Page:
Today rainwater is collected, via guttering, from the polytunnels and discharged along with surface water into a surprisingly small pool at the lower end of the nursery. Until recently mains water was also used but now a borehole supplies additional water to the lined pool, which is just 6ft deep but contains some 60,000 litres. Air is added through a perforated pipe lying on the bottom and water is then pumped up to the nursery as and when required.
"The water is cleaned both mechanically and biologically. If you get the air right, the calcium right and the medium right, nature will do the rest and the plants will thrive," says Richardson. "We have a formula for calculating the size of reservoir required and it can be quite small, providing you know the sunshine hours, rainfall and wind - factors that govern evapotranspiration."
Murphy adds: "We didn't have any electricity on the site until last October so we relied on petrol pumps and mains pressure. Now everything goes through a pump supplied by Francis. It is so nice just opening up a valve when you see a bench needs watering. Five minutes later, it's job done."
For Murphy the first step was to introduce the system on 12 benches of herbaceous in the retail area. It saved so much time that he decided to invest part of the time saved into extending the system to the remaining retail benches. Those benches, 1.1m wide, have a 25mm fall from back to front, are covered with polythene, then the capillary matting and topped off with a cover. A standard drip line, fed from a main pipe underground, runs along the back of each bench and water is pulled, by gravity and capillary action, across the benches. A wick hanging under each bench ensures that any excess water is pulled away and returned to the holding pool. Plants on the nursery get watered first thing in the morning, at the turn of a valve.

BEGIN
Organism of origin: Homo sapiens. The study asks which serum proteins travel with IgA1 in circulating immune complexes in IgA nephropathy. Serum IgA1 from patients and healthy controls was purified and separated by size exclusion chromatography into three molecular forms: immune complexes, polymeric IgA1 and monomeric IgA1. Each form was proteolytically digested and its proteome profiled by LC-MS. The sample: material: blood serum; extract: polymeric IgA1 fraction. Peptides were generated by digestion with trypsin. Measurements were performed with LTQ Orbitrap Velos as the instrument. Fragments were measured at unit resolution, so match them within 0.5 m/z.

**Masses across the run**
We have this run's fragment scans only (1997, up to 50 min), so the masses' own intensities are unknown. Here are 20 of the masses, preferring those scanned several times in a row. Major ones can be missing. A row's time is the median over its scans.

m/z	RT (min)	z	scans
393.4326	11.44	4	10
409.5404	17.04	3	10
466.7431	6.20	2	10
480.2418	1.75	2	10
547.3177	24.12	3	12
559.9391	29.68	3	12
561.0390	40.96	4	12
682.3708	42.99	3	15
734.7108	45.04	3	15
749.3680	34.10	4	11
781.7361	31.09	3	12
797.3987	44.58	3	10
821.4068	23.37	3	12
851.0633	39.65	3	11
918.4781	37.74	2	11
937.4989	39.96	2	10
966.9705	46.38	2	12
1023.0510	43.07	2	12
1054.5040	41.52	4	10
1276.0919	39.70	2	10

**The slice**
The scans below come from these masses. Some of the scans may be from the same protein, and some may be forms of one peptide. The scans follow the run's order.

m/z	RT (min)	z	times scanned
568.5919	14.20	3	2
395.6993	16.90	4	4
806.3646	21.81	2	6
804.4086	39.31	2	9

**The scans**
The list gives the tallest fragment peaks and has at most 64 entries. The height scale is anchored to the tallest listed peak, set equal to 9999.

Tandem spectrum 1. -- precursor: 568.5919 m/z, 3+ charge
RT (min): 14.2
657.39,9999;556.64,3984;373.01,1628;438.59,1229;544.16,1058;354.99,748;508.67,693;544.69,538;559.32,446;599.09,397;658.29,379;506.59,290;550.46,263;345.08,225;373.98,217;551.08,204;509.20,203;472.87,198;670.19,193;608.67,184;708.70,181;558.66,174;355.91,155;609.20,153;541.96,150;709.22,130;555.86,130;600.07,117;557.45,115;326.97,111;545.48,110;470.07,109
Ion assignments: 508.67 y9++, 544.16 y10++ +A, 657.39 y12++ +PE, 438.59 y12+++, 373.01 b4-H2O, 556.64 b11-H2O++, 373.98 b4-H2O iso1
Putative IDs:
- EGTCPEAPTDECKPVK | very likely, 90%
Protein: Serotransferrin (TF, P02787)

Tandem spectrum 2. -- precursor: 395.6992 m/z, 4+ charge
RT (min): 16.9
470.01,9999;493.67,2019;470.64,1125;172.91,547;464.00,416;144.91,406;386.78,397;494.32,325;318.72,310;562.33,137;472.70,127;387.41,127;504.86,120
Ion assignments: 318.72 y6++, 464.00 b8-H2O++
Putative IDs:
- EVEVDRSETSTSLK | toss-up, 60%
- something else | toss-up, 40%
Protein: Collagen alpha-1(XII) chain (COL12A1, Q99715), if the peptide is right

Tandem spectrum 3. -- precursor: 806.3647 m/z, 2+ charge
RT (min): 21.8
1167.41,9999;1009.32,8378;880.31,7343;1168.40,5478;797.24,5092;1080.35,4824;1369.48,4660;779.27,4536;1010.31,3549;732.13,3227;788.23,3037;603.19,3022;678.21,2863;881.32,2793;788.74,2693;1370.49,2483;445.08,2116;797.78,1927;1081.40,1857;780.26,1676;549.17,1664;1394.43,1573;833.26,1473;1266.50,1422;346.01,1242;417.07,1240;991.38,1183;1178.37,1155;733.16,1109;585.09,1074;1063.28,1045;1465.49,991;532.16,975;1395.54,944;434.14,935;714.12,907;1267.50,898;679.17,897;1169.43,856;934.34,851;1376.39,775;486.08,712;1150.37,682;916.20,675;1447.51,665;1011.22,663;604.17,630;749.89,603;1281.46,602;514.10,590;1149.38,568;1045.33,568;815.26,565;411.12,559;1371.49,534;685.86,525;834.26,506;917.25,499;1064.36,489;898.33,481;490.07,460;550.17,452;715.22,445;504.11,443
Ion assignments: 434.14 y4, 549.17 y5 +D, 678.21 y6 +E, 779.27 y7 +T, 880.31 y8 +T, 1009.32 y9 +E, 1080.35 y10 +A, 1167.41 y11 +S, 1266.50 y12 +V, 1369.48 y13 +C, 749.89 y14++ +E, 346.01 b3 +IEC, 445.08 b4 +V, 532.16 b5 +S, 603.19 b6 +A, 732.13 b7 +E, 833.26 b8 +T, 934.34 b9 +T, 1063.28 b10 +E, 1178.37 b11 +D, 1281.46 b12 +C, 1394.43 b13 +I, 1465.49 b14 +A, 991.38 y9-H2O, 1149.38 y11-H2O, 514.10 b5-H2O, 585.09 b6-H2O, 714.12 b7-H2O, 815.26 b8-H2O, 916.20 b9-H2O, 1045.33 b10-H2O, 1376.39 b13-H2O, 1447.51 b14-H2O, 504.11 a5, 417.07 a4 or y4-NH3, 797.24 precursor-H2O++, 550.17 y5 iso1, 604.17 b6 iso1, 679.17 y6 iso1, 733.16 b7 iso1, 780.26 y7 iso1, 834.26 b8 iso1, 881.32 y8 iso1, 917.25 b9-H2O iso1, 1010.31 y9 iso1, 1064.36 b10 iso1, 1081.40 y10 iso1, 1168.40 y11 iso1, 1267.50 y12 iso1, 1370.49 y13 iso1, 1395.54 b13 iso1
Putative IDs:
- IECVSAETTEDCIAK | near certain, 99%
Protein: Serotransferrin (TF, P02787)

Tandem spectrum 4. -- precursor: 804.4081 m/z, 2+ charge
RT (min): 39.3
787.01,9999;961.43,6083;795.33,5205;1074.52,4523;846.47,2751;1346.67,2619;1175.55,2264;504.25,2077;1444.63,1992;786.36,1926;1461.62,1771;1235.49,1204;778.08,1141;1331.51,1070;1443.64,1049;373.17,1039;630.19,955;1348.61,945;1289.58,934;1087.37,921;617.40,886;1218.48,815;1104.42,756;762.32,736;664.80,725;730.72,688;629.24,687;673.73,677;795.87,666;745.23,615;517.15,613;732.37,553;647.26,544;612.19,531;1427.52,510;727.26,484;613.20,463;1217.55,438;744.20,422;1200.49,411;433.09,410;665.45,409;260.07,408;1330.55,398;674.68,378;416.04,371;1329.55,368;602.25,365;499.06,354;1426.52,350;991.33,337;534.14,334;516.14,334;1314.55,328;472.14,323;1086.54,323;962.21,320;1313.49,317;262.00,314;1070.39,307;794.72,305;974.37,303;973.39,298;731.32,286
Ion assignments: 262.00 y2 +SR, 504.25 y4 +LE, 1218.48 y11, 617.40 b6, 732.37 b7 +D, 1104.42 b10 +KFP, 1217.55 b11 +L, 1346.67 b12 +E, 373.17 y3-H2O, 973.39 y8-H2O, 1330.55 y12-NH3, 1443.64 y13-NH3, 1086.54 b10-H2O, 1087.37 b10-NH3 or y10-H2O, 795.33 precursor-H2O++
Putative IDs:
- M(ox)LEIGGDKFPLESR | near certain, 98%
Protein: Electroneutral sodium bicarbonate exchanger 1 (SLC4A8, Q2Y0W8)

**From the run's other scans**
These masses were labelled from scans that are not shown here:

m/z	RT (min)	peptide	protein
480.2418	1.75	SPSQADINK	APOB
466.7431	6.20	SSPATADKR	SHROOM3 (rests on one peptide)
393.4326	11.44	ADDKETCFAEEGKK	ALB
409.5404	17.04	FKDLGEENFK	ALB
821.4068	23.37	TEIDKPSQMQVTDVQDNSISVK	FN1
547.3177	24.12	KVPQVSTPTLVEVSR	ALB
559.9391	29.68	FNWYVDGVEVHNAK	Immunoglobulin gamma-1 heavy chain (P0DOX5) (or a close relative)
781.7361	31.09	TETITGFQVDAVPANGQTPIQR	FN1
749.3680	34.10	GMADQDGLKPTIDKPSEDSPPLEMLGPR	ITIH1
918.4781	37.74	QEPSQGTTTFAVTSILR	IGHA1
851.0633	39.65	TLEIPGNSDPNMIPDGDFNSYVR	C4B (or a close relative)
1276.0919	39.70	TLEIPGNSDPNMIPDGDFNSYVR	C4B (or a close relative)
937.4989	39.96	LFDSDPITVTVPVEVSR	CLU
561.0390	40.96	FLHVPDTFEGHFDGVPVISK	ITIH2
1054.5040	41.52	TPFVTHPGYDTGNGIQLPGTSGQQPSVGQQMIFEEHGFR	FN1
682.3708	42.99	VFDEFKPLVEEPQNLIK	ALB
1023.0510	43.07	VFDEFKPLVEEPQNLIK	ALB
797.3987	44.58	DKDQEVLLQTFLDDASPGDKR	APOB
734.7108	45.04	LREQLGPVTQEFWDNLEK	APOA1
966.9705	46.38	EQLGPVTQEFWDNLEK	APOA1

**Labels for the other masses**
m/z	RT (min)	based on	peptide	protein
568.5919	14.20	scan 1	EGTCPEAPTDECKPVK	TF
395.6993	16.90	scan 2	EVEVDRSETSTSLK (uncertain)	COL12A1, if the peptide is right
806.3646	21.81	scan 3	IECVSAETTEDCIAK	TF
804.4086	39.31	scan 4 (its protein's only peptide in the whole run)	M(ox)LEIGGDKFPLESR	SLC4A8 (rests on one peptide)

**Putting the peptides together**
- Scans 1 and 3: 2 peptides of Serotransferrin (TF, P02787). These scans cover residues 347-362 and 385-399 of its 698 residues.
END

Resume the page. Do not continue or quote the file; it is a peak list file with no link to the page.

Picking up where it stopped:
Perfectly happy plants
It's easy to tell if plants are being overor under-watered. However, on the Florimat systems the tops of the pots normally look dry. Murphy says: "Customers would tell us the plants needed watering and I would pick up a pot and ask them to feel the weight. The plants are perfectly happy." You can see at once whether the growing medium is consistently too dry - it shrinks away from the pot. All you have to do then is shorten the relevant wick.
I was surprised by the lack of moss, lichen, algae and liverworts, especially in winter. Richardson explains: "When you first start capillary irrigation, providing the alkalinity is right, the mosses should start to turn grey within a week. The capillary action works like rising damp, lifting the fertiliser salts up to the surface. If the medium is dry enough for long enough, the osmotic pressure prevents those problems.
"It also prevents plants from rooting through. Sucking up water from underneath means the fertiliser stays in the pot, it's not washed through and with the right cation-exchange capacity the growing medium keeps it in the pots. The only thing moving from pot to pot, as the crop dries, is water."
Murphy adds: "Weeds don't germinate on the top, eliminating extra work for us." However, it does mean that every six weeks or so plants under cover need watering from above to wash the fertiliser back into solution in the pot. Rainfall takes care of the situation outdoors. Growth is excellent, as indicated by silver birch planted as 60/80 whips last year and now providing 2m-tall young trees of quality, balanced habit. It is also uniform growth.